`FixedPointNumbers.Fixed`

— Type`Fixed{T <: Signed, f} <: FixedPoint{T, f}`

`Fixed{T,f}`

maps `Signed`

integers from `-2^f`

to `2^f`

to the range [-1.0, 1.0]. For example, `Fixed{Int8,7}`

maps `-128`

to `-1.0`

and `127`

to `127/128 ≈ 0.992`

.

There are the typealiases for `Fixed`

in the `QXfY`

notation, where `Y`

is the number of fractional bits (i.e. `f`

), and `X+Y+1`

equals the number of underlying bits used (`+1`

means the sign bit). For example, `Q0f7`

is aliased to `Fixed{Int8,7}`

and `Q3f12`

is aliased to `Fixed{Int16,12}`

.

`FixedPointNumbers.FixedPoint`

— Type`FixedPoint{T <: Integer, f} <: Real`

Supertype of the two fixed-point number types: `Fixed{T, f}`

and `Normed{T, f}`

.

The parameter `T`

is the underlying machine representation and `f`

is the number of fraction bits.

`FixedPointNumbers.Normed`

— Type`Normed{T <: Unsigned, f} <: FixedPoint{T, f}`

`Normed{T,f}`

maps `Unsigned`

integers from `0`

to `2^f-1`

to the range [0.0, 1.0]. For example, `Normed{UInt8,8}`

maps `0x00`

to `0.0`

and `0xff`

to `1.0`

.

There are the typealiases for `Normed`

in the `NXfY`

notation, where `Y`

is the number of fractional bits (i.e. `f`

), and `X+Y`

equals the number of underlying bits used. For example, `N0f8`

is aliased to `Normed{UInt8,8}`

and `N4f12`

is aliased to `Normed{UInt16,12}`

.

`Base.isapprox`

— Method`isapprox(x::FixedPoint, y::FixedPoint; rtol=0, atol=max(eps(x), eps(y)))`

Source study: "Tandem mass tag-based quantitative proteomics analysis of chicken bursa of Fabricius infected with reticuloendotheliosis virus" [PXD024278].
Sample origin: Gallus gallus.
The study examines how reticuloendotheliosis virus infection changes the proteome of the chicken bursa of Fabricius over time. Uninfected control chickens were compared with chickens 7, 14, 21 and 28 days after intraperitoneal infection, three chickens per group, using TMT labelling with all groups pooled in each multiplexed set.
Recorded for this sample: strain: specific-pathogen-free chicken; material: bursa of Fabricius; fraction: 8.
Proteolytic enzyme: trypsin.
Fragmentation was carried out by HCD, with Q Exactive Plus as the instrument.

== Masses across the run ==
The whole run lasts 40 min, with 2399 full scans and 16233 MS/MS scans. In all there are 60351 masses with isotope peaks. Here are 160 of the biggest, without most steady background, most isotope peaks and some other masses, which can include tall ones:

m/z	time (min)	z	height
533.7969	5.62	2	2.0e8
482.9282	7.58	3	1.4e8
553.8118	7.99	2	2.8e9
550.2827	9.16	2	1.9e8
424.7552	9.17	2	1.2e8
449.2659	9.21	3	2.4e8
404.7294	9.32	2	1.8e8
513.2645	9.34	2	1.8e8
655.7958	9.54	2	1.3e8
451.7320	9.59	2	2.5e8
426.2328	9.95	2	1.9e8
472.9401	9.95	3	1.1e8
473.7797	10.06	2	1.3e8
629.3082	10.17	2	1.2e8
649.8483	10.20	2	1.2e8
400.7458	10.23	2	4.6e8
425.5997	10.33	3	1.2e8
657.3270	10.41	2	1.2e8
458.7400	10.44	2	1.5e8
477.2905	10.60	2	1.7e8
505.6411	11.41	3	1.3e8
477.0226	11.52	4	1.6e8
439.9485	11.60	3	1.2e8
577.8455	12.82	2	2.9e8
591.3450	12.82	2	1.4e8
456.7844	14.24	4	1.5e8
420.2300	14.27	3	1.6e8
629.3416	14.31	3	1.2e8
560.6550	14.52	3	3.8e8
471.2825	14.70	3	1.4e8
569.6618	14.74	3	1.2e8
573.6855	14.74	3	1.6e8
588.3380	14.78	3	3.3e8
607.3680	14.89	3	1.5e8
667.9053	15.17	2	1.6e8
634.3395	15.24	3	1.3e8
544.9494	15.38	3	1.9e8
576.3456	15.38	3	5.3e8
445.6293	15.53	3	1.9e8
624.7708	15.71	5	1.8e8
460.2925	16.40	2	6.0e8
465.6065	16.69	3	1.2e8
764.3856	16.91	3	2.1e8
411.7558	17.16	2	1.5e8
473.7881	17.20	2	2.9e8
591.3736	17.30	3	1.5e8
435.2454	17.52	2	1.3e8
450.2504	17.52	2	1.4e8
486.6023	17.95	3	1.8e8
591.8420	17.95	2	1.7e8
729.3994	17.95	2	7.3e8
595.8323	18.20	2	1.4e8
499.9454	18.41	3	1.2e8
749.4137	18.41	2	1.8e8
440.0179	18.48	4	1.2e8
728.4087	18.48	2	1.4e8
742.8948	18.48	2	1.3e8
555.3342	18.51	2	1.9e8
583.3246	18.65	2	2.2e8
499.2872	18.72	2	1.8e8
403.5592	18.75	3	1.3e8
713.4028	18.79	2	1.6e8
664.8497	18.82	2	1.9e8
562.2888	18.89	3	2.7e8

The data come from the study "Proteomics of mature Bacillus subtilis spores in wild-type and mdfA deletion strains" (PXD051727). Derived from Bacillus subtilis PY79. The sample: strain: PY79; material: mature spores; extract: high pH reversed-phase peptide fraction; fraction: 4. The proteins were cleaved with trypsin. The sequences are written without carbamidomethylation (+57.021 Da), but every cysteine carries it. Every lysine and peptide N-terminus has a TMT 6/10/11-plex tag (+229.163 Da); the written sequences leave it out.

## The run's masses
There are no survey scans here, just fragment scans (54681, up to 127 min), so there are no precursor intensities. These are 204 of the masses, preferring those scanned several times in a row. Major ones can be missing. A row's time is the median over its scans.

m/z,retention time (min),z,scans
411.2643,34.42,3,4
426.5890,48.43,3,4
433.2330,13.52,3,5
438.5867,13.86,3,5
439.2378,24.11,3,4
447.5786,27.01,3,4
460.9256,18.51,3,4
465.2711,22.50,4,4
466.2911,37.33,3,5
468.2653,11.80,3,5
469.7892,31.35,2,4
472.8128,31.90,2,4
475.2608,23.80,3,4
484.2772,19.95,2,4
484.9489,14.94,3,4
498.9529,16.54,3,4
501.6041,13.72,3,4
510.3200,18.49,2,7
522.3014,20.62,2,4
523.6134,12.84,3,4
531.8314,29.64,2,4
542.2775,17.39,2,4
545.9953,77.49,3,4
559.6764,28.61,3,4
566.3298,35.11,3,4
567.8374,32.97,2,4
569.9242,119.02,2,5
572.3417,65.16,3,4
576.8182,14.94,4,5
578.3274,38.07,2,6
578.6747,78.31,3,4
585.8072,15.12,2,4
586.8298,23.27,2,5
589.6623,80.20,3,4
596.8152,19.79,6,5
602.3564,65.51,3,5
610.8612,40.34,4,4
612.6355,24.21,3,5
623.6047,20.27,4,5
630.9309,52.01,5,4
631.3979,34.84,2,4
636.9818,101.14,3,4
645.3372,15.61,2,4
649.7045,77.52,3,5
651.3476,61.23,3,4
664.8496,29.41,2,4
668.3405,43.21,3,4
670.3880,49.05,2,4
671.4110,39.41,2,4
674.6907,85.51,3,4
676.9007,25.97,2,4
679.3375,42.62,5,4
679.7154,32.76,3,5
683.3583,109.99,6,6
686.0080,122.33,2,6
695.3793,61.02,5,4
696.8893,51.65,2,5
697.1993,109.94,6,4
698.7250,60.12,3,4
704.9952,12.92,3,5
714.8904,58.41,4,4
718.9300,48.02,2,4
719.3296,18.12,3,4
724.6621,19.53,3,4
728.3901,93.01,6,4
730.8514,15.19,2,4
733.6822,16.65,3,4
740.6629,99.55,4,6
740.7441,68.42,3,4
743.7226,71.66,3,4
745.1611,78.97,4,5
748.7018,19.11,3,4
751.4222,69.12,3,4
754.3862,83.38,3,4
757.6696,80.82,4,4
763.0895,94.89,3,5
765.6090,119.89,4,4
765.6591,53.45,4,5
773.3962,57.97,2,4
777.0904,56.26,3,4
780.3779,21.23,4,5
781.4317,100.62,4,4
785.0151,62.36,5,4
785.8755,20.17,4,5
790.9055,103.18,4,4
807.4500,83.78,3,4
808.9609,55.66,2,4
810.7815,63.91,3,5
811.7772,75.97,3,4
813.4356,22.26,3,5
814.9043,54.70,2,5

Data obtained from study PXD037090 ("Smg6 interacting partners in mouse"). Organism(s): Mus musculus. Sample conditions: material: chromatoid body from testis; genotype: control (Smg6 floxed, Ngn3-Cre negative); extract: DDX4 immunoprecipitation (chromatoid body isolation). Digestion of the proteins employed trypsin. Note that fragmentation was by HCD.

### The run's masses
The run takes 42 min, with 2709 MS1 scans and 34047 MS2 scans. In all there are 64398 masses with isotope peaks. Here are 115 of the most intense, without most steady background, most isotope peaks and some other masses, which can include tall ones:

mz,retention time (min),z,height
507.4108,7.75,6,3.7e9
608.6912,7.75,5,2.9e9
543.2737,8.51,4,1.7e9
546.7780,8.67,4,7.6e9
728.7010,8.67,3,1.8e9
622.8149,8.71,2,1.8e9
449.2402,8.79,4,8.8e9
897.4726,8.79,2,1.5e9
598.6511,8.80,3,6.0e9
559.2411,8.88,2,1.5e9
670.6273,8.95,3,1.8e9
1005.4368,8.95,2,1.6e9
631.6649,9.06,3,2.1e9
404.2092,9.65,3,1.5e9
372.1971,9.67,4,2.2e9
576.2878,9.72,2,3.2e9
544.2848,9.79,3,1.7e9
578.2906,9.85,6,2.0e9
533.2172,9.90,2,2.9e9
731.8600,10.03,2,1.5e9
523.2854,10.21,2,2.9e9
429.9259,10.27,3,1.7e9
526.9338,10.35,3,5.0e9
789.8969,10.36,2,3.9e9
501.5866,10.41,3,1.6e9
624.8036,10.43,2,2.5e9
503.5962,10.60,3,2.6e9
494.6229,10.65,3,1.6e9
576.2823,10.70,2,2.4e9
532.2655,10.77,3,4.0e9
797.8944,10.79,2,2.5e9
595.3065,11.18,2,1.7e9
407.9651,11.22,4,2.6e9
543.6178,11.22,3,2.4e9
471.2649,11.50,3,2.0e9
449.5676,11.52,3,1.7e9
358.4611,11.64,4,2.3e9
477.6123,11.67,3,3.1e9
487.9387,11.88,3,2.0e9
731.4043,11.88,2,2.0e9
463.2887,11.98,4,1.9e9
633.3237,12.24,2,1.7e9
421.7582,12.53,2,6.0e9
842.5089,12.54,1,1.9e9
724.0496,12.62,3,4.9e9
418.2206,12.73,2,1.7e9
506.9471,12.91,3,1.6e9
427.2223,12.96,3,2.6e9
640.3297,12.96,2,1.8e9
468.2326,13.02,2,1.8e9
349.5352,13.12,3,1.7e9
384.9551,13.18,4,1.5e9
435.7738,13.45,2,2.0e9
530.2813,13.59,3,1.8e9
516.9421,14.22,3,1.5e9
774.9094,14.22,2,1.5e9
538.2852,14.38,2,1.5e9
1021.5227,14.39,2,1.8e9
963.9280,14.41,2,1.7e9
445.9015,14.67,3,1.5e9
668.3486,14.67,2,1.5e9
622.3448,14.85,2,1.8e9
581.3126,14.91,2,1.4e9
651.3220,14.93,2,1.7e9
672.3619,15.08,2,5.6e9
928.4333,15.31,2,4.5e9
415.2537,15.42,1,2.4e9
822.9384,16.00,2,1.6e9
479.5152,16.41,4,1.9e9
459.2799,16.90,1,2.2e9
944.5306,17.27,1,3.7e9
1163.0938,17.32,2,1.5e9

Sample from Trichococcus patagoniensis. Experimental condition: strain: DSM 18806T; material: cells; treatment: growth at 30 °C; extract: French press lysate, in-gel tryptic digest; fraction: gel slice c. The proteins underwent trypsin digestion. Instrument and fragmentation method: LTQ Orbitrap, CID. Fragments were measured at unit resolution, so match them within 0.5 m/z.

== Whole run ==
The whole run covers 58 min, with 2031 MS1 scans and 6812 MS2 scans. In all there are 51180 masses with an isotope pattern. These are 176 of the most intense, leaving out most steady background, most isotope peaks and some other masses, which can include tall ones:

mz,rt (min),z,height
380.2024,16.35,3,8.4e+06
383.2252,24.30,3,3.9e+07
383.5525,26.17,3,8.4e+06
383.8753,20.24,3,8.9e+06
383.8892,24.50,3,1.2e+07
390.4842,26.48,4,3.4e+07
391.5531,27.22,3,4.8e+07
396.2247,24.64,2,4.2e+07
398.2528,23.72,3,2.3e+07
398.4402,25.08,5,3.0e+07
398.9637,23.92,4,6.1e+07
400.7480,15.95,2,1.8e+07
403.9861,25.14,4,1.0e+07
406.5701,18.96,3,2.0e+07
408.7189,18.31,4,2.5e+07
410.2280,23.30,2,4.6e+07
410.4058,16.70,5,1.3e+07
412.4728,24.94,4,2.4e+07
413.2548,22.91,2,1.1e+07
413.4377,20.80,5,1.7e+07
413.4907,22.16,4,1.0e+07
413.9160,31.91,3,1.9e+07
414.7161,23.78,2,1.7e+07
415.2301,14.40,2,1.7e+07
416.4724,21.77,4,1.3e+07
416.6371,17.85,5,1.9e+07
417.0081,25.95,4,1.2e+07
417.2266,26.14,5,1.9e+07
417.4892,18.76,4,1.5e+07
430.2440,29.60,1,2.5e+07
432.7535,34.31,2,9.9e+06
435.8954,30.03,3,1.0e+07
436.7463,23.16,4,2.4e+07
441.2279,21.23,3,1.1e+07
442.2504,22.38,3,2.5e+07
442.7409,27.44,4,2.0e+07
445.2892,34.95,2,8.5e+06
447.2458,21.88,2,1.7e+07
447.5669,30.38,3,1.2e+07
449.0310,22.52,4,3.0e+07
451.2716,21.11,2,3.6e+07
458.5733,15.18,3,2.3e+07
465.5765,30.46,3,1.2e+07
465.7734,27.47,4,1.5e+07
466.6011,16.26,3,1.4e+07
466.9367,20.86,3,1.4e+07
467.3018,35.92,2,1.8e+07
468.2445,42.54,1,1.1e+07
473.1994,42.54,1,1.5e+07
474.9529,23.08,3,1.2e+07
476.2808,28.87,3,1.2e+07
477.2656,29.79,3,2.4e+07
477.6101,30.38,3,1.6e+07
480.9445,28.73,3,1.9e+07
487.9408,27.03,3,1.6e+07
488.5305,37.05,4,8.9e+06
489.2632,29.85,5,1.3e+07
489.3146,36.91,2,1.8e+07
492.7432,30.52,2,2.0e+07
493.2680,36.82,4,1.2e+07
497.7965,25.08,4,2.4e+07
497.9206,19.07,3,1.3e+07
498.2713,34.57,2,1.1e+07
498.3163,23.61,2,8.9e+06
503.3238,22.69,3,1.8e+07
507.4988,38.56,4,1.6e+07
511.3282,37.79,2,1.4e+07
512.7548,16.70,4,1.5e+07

For FixedPoint numbers, the default criterion is that `x`

and `y`

differ by no more than `eps`

, the separation between adjacent fixed-point numbers.

`FixedPointNumbers.floattype`

— Method`floattype(::Type{T})::Type{<:AbstractFloat}`

Return a minimal type suitable for performing computations with instances of type `T`

without integer overflow.

The fallback definition of `floattype(T)`

applies only to `T<:AbstractFloat`

. However, it is permissible to extend `floattype`

to return types that are not subtypes of `AbstractFloat`

; the key characteristic is that the return type should support computation without integer overflow.

In general the returned type should have the minimum bitwidth needed to encode the full precision of the input type. however, a priority should be placed on computational efficiency; consequently, types like `Float16`

should be avoided except in scenarios where they are guaranteed to have hardware support.

**Examples**

A classic usage is to avoid overflow behavior by promoting `FixedPoint`

to `AbstractFloat`

```
julia> x = N0f8(1.0)
1.0N0f8
julia> x + x # overflow
0.996N0f8
julia> T = floattype(x)
Float32
julia> T(x) + T(x)
2.0f0
```

The following represents a valid extension of `floattype`

to non-AbstractFloats:

```
julia> using FixedPointNumbers, ColorTypes
julia> floattype(RGB{N0f8})
RGB{Float32}
```

`RGB`

itself is not a subtype of `AbstractFloat`

, but unlike `RGB{N0f8}`

operations with `RGB{Float32}`

are not subject to integer overflow.

`FixedPointNumbers.scaledual`

— Method`sd, ad = scaledual(s::Number, a)`

Return `sd`

and `ad`

such that `sd * ad == s * a`

. When `a`

is an array of FixedPoint numbers, `sd*ad`

might be faster to compute than `s*a`

.